The Man He Killed

by Thomas Hardy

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Analysis of motivation and theme in Thomas Hardy's "The Man He Killed"

Summary:

In "The Man He Killed," Thomas Hardy explores themes of the senselessness of war and the shared humanity between enemies. The narrator reflects on how, under different circumstances, he and his enemy could have been friends. His motivation for killing is questioned, revealing the irrationality and tragedy of war, emphasizing that soldiers often fight without personal animosity.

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What is the speaker's motivation in Thomas Hardy's "The Man He Killed"?

The speaker in "The Man He Killed" is someone who has listened to the soldier tell his story, rather than the soldier himself.  Thus, the "He" in the title.  The speaker is telling the story (in poetic form) that he heard the soldier tell, probably in a bar (implied by the reference to drinking).  The speaker hears the story in the same setting the soldier uses for comparison in his story. 

The speaker's tone is ironic, and his purpose is to expose the irony and senselessness inherent in warfare.  The soldiers doing the actual killing do not kill for grandiose idealistic reasons.  They enlist because they need jobs, and they kill because that's what they are ordered to do.  Thus, the soldier kills a man he might lend money to or have a drink with if he met under different circumstances.  War dehumanizes people.  Other men become objects to kill, not people to socialize with.   

The speaker uses irony to expose the irony and senselessness of war.  Hardy's world is a modern world that makes little sense.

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What is the speaker's motivation in Thomas Hardy's "The Man He Killed"?

The speaker is a soldier. He has been in battle, and, "Ranged as infantry," has shot down another man and killed him. In this poem, the speaker is musing on what has just happened. He reflects that he has shot the other man dead Because he was my foe," but he is not quite comfortable with that reason, and attempts to justify it to himself a little better, saying, "Just so - my foe, of course he was; that's clear enough."

The speaker's motivation is to justify to himself the fact that he has killed a man. He is trying to make sense of it all; to make sense of the fact that, since he and this man had been labeled the enemy and the two had been lined up against each other as foot soldiers, it makes sense that they should shoot at each other, and that one or both of them should die. The logic of this situation does not sit well with the speaker, however, because somewhere deep inside he realizes that the man he killed, like him, had been an ordinary man who had probably enlisted in the military just because he "Was out of work...no other reason why." The speaker knows that if the two men, he and the man he killed, had met in different circumstances, for example "by some ancient inn," they might have been friends and shared a drink together, but because they met in war, they could not but shoot at each other to kill. The speaker is trying to undertand the absurd folly of war; how "quaint and curious war is," that it would dictate whether he would amiably have a drink with another man upon meeting him, or just shoot him down.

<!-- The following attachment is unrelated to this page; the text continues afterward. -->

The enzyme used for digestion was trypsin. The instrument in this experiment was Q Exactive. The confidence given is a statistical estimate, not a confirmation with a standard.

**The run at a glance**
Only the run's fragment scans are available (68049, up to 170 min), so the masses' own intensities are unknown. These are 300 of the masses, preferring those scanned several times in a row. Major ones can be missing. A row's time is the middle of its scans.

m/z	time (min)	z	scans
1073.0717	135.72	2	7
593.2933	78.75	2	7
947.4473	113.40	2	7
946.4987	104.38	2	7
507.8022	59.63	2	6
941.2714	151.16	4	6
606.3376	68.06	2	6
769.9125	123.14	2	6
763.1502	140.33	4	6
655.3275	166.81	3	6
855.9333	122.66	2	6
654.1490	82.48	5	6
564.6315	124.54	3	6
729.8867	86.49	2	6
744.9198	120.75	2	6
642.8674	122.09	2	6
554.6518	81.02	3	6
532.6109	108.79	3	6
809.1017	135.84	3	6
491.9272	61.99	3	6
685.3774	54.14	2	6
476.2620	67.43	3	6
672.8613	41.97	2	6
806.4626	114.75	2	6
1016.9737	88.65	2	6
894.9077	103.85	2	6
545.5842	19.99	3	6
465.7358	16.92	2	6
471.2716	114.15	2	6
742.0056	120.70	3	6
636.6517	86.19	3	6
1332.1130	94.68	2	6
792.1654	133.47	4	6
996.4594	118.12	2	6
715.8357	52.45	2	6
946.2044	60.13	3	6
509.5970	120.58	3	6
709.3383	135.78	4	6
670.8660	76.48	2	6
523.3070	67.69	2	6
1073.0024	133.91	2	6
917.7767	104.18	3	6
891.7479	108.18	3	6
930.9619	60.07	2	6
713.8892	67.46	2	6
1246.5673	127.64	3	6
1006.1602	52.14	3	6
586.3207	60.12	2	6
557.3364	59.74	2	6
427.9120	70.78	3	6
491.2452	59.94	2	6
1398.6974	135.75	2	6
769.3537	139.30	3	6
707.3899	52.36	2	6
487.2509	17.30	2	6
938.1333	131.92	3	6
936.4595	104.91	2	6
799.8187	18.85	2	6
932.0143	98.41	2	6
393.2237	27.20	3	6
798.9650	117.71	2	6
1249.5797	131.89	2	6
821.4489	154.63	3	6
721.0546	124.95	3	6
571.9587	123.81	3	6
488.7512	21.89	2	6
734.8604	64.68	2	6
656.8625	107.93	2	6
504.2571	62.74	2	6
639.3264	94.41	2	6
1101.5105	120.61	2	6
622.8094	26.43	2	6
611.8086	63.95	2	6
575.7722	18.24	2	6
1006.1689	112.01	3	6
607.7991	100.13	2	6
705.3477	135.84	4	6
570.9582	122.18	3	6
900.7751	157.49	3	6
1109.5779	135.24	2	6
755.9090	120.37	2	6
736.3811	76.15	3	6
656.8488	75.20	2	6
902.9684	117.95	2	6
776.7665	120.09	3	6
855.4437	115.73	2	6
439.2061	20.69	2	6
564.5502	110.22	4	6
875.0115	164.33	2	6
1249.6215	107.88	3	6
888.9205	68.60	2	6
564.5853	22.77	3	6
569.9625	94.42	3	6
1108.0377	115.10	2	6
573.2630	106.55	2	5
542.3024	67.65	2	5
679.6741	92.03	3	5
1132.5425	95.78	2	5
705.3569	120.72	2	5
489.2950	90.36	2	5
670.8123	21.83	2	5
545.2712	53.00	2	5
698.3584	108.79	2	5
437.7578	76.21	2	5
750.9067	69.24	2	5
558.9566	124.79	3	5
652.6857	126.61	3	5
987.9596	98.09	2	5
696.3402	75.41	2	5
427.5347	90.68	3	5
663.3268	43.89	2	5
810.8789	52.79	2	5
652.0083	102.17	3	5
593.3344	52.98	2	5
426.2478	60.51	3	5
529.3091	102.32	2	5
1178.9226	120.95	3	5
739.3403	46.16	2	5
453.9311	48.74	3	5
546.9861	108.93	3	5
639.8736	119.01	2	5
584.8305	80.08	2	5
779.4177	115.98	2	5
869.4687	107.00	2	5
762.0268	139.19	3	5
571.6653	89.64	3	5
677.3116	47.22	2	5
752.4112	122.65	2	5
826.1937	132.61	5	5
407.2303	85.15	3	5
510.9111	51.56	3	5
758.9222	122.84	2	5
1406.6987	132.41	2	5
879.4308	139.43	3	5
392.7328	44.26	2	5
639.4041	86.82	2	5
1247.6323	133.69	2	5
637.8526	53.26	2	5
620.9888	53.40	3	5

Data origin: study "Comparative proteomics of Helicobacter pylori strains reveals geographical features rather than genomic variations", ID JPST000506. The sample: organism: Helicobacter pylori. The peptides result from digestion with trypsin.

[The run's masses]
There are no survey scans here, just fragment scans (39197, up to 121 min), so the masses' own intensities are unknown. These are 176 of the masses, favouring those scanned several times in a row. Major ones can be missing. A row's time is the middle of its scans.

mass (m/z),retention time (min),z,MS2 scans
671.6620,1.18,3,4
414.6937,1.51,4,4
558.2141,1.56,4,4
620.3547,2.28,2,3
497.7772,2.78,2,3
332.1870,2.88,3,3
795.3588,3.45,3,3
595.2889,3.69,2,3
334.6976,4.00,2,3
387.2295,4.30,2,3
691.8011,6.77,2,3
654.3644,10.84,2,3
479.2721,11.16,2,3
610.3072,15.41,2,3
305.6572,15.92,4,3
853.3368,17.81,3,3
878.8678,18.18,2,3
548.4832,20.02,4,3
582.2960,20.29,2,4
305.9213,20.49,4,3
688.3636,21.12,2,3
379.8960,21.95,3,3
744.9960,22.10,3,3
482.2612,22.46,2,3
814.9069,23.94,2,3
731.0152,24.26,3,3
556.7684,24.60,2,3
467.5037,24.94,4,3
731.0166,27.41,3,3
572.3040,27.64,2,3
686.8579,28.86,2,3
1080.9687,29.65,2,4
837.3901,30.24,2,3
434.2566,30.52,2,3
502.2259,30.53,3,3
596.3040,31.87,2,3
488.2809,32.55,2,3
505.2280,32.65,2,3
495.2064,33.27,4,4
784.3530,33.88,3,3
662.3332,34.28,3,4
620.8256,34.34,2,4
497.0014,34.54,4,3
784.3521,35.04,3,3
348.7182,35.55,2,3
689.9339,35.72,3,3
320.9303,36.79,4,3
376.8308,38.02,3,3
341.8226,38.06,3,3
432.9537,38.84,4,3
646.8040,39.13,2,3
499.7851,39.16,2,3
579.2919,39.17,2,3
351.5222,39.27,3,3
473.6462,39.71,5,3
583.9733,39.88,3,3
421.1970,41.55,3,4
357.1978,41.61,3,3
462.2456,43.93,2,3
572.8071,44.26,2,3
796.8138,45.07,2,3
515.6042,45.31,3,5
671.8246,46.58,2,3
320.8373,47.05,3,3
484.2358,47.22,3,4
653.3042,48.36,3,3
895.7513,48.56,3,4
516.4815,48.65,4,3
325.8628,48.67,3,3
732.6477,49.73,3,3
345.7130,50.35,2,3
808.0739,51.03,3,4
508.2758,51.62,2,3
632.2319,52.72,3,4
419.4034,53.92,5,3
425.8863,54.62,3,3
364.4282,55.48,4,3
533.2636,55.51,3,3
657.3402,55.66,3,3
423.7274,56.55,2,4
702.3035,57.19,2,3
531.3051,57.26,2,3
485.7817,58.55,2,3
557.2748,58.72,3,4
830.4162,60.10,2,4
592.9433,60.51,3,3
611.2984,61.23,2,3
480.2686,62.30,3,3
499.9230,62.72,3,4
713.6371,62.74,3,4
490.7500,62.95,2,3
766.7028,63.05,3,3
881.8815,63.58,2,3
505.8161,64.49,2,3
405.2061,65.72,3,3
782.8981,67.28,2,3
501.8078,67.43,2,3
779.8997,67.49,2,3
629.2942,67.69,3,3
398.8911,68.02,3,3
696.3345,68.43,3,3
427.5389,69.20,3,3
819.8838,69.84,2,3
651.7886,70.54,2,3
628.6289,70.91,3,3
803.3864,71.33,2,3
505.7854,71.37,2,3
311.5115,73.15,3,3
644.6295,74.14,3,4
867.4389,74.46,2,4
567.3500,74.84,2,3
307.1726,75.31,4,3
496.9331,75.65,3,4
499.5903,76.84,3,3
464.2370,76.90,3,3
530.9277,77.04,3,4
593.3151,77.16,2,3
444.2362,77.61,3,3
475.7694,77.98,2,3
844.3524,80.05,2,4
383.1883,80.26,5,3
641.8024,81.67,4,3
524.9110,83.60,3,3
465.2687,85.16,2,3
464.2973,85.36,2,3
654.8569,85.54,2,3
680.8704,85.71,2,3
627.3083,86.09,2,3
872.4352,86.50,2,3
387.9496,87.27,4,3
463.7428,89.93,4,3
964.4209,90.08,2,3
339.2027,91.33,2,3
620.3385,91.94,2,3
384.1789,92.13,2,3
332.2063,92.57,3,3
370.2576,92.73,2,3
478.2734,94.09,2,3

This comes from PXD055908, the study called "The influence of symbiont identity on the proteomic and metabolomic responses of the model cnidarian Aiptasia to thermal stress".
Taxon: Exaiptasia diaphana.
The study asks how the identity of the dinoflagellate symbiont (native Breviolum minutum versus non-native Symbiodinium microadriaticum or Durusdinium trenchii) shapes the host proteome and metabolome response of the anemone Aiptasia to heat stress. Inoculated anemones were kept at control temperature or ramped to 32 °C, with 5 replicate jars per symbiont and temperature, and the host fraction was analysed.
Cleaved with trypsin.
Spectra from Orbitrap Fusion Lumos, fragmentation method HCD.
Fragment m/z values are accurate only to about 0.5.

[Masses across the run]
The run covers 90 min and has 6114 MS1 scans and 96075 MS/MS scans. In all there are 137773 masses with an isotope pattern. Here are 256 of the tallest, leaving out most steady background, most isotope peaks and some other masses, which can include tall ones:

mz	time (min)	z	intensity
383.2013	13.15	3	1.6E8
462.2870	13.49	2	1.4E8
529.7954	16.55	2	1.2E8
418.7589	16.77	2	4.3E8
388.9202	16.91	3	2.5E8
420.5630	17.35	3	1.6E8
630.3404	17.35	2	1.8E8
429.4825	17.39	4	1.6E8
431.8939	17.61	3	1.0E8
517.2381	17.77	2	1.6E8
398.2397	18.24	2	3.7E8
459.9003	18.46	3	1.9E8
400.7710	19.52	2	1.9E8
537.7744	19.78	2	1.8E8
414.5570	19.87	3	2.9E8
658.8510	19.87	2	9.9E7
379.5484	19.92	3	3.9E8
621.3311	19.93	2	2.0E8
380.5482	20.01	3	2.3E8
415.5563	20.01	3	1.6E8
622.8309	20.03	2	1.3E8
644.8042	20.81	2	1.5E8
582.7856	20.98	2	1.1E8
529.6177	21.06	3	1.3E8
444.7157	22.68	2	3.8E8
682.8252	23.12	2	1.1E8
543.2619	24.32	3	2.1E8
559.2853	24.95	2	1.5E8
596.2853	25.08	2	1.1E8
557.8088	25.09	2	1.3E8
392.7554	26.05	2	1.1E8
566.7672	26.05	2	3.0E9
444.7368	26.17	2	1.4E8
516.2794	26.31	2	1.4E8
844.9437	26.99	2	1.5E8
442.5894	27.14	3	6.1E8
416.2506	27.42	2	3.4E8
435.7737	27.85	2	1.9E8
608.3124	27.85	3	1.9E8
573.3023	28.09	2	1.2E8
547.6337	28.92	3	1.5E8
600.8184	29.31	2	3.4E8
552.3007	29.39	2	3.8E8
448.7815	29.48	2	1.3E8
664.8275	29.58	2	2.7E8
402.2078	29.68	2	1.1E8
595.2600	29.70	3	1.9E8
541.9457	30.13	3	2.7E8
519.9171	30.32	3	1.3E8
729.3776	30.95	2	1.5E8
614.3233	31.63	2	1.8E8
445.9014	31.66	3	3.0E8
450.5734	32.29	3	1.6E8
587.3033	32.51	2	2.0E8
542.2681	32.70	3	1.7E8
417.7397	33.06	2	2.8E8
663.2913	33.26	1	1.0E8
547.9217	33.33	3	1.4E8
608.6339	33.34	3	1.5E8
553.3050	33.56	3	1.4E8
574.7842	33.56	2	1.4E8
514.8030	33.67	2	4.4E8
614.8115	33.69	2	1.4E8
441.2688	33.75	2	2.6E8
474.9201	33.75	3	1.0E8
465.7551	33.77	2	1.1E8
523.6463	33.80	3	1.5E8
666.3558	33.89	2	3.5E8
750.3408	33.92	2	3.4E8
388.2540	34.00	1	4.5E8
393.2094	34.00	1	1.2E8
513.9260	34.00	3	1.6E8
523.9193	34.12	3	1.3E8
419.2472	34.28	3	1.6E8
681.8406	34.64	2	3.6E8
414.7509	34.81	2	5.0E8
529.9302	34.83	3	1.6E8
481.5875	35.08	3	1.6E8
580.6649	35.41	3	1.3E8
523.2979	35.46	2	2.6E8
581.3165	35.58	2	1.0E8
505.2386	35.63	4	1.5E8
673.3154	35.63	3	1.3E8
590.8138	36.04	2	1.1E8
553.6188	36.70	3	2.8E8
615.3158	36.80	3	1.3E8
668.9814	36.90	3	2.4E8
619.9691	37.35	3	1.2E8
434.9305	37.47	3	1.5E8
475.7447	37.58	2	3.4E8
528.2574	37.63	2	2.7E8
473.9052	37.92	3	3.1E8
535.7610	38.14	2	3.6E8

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What is the main theme of Thomas Hardy's poem "The Man He Killed"?

The theme of "The Man He Killed" is the way in which the natural, decent impulses of human brotherhood are distorted by war. The speaker begins by reflecting that he and the man he killed might easily have met at an inn and got on very well over a few drinks (a "nipperkin" is a small cup for beer or wine). However, they were on opposing sides in a battle, so the speaker killed the man, towards whom he felt no ill will.

Henry David Thoreau makes a similar point to Hardy's when he describes an army marching off to battle and says that every single man in the army, including those commanding it, would not fight if he followed his own conscience. Hardy appeals less to conscience than the impulse to be friendly to one's fellow human beings, to get on well with them, and to understand that life is a hard struggle for everyone.

He imagines that the dead man was out of work and had sold his possessions. This is why he was forced to fight. The natural impulse of the speaker towards a fellow being who is down on his luck is to buy him a drink or to help him out with a loan or gift of money. In war, however, they are forced to shoot at each other and are deprived of the opportunity to be generous and humane.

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